Newsletter by Meike Eijsberg, Laure Gautherin and Bertrand Hauger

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Geopolitics

How Thailand's Lèse-Majesté Law Is Used To Stifle All Protest

Once meant to protect the royal family, the century-old law has become a tool for the military-led government in Bangkok to stamp out all dissent. A new report outlines the abuses.

Pro-Democracy protest at The Criminal Court in Bangkok, Thailand

Laura Valentina Cortés Sierra

"We need to reform the institution of the monarchy in Thailand. It is the root of the problem." Those words, from Thai student activist Juthatip Sirikan, are a clear expression of the growing youth-led movement that is challenging the legitimacy of the government and demanding deep political changes in the Southeast Asian nation. Yet those very same words could also send Sirikan to jail.

Thailand's Criminal Code 'Lèse-Majesté' Article 112 imposes jail terms for defaming, insulting, or threatening the monarchy, with sentences of three to 15 years. This law has been present in Thai politics since 1908, though applied sparingly, only when direct verbal or written attacks against members of the royal family.


But after the May 2014 military coup d'état, Thailand experienced the first wave of lèse-majesté arrests, prosecutions, and detentions of at least 127 individuals arrested in a much wider interpretation of the law.

The recent report 'Second Wave: The Return of Lèse-Majesté in Thailand', documents how the Thai government has "used and abused Article 112 of the Criminal Code to target pro-democracy activists and protesters in relation to their online political expression and participation in peaceful pro-democracy demonstrations."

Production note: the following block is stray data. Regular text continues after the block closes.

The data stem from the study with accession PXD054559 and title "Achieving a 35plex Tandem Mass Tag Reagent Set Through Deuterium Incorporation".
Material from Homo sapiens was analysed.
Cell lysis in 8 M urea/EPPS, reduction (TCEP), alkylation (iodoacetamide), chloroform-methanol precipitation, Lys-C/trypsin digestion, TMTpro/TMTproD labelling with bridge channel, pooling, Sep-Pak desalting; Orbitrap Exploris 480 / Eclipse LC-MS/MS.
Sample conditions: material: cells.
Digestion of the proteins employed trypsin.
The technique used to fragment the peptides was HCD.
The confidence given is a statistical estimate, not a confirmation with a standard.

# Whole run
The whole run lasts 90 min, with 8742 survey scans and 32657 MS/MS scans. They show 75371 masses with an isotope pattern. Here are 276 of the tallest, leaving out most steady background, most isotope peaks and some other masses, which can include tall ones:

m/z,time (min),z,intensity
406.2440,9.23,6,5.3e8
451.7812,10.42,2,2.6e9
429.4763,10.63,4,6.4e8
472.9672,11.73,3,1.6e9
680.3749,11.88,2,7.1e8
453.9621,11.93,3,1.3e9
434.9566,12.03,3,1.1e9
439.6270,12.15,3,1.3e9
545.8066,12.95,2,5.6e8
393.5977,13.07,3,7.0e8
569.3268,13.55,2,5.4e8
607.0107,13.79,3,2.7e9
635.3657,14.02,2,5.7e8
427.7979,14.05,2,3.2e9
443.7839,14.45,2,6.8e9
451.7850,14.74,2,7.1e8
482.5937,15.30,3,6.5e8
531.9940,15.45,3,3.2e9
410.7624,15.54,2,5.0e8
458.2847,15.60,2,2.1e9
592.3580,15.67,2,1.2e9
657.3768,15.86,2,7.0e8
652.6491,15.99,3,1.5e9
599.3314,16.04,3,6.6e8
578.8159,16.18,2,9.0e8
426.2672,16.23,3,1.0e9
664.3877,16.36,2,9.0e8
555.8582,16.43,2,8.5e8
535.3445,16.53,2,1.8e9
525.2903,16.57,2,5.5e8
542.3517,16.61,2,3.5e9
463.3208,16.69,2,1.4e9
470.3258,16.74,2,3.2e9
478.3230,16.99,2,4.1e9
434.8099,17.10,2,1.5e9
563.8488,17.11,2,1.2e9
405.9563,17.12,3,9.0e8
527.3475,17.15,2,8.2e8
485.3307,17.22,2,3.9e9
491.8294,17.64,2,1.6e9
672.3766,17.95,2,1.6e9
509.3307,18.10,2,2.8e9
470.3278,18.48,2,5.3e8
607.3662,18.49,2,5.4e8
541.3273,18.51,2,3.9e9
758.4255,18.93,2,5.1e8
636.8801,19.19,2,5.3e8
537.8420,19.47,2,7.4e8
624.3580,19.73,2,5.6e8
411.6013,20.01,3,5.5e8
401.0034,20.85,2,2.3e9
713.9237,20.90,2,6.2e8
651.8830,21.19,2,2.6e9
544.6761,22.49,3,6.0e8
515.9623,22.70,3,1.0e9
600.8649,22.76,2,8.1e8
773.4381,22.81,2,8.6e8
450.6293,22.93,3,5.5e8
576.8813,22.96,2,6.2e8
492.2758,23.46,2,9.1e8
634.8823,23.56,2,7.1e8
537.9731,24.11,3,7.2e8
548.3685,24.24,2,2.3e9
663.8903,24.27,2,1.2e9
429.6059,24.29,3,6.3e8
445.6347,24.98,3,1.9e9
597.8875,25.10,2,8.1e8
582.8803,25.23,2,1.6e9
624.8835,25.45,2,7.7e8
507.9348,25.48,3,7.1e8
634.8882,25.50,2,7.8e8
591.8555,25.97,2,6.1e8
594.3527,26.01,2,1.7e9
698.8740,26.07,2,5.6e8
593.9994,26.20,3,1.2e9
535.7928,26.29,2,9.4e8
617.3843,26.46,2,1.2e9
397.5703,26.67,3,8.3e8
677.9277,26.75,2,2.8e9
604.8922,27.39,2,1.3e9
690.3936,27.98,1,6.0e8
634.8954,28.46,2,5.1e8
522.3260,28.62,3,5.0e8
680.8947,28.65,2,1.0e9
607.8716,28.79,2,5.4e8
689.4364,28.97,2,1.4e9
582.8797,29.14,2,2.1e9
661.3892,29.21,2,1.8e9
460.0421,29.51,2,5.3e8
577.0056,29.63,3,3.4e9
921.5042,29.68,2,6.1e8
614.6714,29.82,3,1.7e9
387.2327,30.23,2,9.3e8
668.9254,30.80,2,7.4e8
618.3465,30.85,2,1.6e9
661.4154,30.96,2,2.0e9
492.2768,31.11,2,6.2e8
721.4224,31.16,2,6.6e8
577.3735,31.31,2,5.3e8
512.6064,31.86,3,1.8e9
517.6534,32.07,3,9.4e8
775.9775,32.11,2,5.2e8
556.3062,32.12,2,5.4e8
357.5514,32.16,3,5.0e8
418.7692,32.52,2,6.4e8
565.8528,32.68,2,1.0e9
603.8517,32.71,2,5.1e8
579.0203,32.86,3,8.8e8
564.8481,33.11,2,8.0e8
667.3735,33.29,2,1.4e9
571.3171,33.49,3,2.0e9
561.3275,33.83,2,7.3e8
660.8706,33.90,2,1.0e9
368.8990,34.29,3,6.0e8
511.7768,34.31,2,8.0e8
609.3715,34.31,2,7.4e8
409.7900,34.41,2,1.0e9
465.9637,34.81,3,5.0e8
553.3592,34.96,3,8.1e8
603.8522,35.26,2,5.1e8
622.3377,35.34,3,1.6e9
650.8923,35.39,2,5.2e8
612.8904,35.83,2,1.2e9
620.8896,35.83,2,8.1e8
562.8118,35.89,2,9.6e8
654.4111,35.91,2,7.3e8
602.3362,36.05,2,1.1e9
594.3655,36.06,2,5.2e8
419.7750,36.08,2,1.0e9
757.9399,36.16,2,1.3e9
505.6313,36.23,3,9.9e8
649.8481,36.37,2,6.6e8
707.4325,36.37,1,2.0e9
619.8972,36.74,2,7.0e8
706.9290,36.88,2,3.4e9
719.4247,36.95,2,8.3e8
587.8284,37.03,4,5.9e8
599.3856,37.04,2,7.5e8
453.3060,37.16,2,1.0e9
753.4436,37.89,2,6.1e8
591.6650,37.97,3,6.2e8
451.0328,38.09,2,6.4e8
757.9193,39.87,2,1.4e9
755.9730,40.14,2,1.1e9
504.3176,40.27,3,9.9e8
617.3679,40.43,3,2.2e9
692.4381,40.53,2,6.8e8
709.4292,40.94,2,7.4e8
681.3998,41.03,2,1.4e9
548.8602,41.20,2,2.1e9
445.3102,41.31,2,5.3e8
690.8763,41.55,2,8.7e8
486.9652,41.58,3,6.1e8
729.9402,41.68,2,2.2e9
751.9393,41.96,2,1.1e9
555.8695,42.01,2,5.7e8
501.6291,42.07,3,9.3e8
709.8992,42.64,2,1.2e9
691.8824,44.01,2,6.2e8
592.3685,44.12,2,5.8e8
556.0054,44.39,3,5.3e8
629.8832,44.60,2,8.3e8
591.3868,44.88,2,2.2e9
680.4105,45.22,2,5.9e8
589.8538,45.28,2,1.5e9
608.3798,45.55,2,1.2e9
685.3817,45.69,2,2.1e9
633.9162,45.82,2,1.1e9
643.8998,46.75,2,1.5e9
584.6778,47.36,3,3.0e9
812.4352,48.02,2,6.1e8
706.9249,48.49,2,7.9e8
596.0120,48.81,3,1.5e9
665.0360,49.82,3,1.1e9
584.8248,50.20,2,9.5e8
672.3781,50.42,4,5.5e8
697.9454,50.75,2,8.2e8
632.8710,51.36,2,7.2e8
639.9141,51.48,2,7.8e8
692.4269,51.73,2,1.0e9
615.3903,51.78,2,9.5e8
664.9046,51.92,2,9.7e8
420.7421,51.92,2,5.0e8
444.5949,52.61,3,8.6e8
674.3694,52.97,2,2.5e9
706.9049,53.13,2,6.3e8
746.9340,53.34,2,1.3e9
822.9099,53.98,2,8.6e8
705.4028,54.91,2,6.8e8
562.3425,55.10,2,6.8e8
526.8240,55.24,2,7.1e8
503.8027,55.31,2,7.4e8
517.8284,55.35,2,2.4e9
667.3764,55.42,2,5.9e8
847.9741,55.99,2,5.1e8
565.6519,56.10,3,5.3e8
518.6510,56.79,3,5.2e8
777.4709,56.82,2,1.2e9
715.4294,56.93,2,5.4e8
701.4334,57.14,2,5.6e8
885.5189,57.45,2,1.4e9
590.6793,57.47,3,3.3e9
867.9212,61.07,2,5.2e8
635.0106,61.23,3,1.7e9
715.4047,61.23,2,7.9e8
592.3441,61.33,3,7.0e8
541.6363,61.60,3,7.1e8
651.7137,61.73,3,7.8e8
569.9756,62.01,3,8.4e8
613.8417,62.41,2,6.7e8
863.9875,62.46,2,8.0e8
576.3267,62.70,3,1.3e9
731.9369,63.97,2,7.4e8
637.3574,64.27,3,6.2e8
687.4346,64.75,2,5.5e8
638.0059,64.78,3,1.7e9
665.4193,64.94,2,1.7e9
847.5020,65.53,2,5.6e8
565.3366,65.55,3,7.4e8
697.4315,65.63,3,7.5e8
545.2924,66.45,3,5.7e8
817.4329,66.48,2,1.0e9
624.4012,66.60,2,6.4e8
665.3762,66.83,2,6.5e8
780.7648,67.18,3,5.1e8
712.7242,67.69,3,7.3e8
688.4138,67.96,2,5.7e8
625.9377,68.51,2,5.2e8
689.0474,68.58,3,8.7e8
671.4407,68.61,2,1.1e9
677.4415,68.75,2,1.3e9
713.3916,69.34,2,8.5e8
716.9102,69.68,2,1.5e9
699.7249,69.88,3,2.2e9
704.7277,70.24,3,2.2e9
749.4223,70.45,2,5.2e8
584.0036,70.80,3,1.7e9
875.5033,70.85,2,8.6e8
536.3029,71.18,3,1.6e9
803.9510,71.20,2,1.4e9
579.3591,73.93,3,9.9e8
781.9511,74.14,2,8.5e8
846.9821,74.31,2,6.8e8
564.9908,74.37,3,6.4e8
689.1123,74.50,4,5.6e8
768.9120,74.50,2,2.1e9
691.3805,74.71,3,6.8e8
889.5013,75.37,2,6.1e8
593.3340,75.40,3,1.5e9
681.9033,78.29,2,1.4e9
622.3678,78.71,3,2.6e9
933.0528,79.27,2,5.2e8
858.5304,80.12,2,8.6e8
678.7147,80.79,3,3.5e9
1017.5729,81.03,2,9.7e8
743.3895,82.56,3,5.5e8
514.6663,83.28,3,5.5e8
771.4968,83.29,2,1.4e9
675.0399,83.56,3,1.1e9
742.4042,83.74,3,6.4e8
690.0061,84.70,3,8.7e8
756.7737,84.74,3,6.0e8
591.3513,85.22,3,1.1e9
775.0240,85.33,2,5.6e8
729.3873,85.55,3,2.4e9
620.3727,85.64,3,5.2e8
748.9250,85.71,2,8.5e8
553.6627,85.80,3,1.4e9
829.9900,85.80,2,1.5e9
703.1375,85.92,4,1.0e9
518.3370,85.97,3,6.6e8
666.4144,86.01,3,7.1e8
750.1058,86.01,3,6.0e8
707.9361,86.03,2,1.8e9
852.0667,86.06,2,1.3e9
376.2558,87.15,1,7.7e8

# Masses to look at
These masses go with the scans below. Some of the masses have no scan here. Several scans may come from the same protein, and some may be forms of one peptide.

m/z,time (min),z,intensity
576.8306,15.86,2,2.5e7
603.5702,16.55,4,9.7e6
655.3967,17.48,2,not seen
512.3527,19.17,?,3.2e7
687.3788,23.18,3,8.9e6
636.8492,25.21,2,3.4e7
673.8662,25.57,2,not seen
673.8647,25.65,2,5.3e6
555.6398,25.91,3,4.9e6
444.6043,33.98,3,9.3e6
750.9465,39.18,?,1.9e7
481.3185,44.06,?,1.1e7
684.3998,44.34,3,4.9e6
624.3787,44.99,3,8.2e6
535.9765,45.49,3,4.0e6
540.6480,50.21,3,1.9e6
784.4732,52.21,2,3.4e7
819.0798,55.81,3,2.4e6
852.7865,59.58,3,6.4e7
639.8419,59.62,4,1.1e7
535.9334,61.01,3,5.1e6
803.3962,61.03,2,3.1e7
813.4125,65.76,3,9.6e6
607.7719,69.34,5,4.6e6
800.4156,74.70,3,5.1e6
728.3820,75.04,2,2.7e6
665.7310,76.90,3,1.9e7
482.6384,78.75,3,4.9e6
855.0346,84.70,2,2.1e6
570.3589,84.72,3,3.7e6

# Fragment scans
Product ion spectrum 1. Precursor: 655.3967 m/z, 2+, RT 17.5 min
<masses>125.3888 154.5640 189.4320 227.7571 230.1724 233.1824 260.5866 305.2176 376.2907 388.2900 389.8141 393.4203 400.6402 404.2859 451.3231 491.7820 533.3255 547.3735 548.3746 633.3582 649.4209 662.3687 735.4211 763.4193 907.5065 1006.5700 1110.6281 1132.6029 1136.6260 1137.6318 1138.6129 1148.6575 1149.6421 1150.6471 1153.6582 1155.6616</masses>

Criticism of any 'royal project'

The investigation shows 124 individuals, including at least eight minors, have been charged with lèse-majesté between November 2020 and August 2021. Nineteen of them served jail time. The new wave of charges is cited as a response to the rising pro-democracy protests across Thailand over the past year.

Juthatip Sirikan explains that the law is now being applied in such a broad way that people are not allowed to question government budgets and expenditure if they have any relationship with the royal family, which stifles criticism of the most basic government decision-making since there are an estimated 5,000 ongoing "royal" projects. "Article 112 of lèse-majesté could be the key (factor) in Thailand's political problems" the young activist argues.

In 2020 the Move Forward opposition party questioned royal spending paid by government departments, including nearly 3 billion baht (89,874,174 USD) from the Defense Ministry and Thai police for royal security, and 7 billion baht budgeted for royal development projects, as well as 38 planes and helicopters for the monarchy. Previously, on June 16, 2018, it was revealed that Thailand's Crown Property Bureau transferred its entire portfolio to the new King Maha Vajiralongkorn.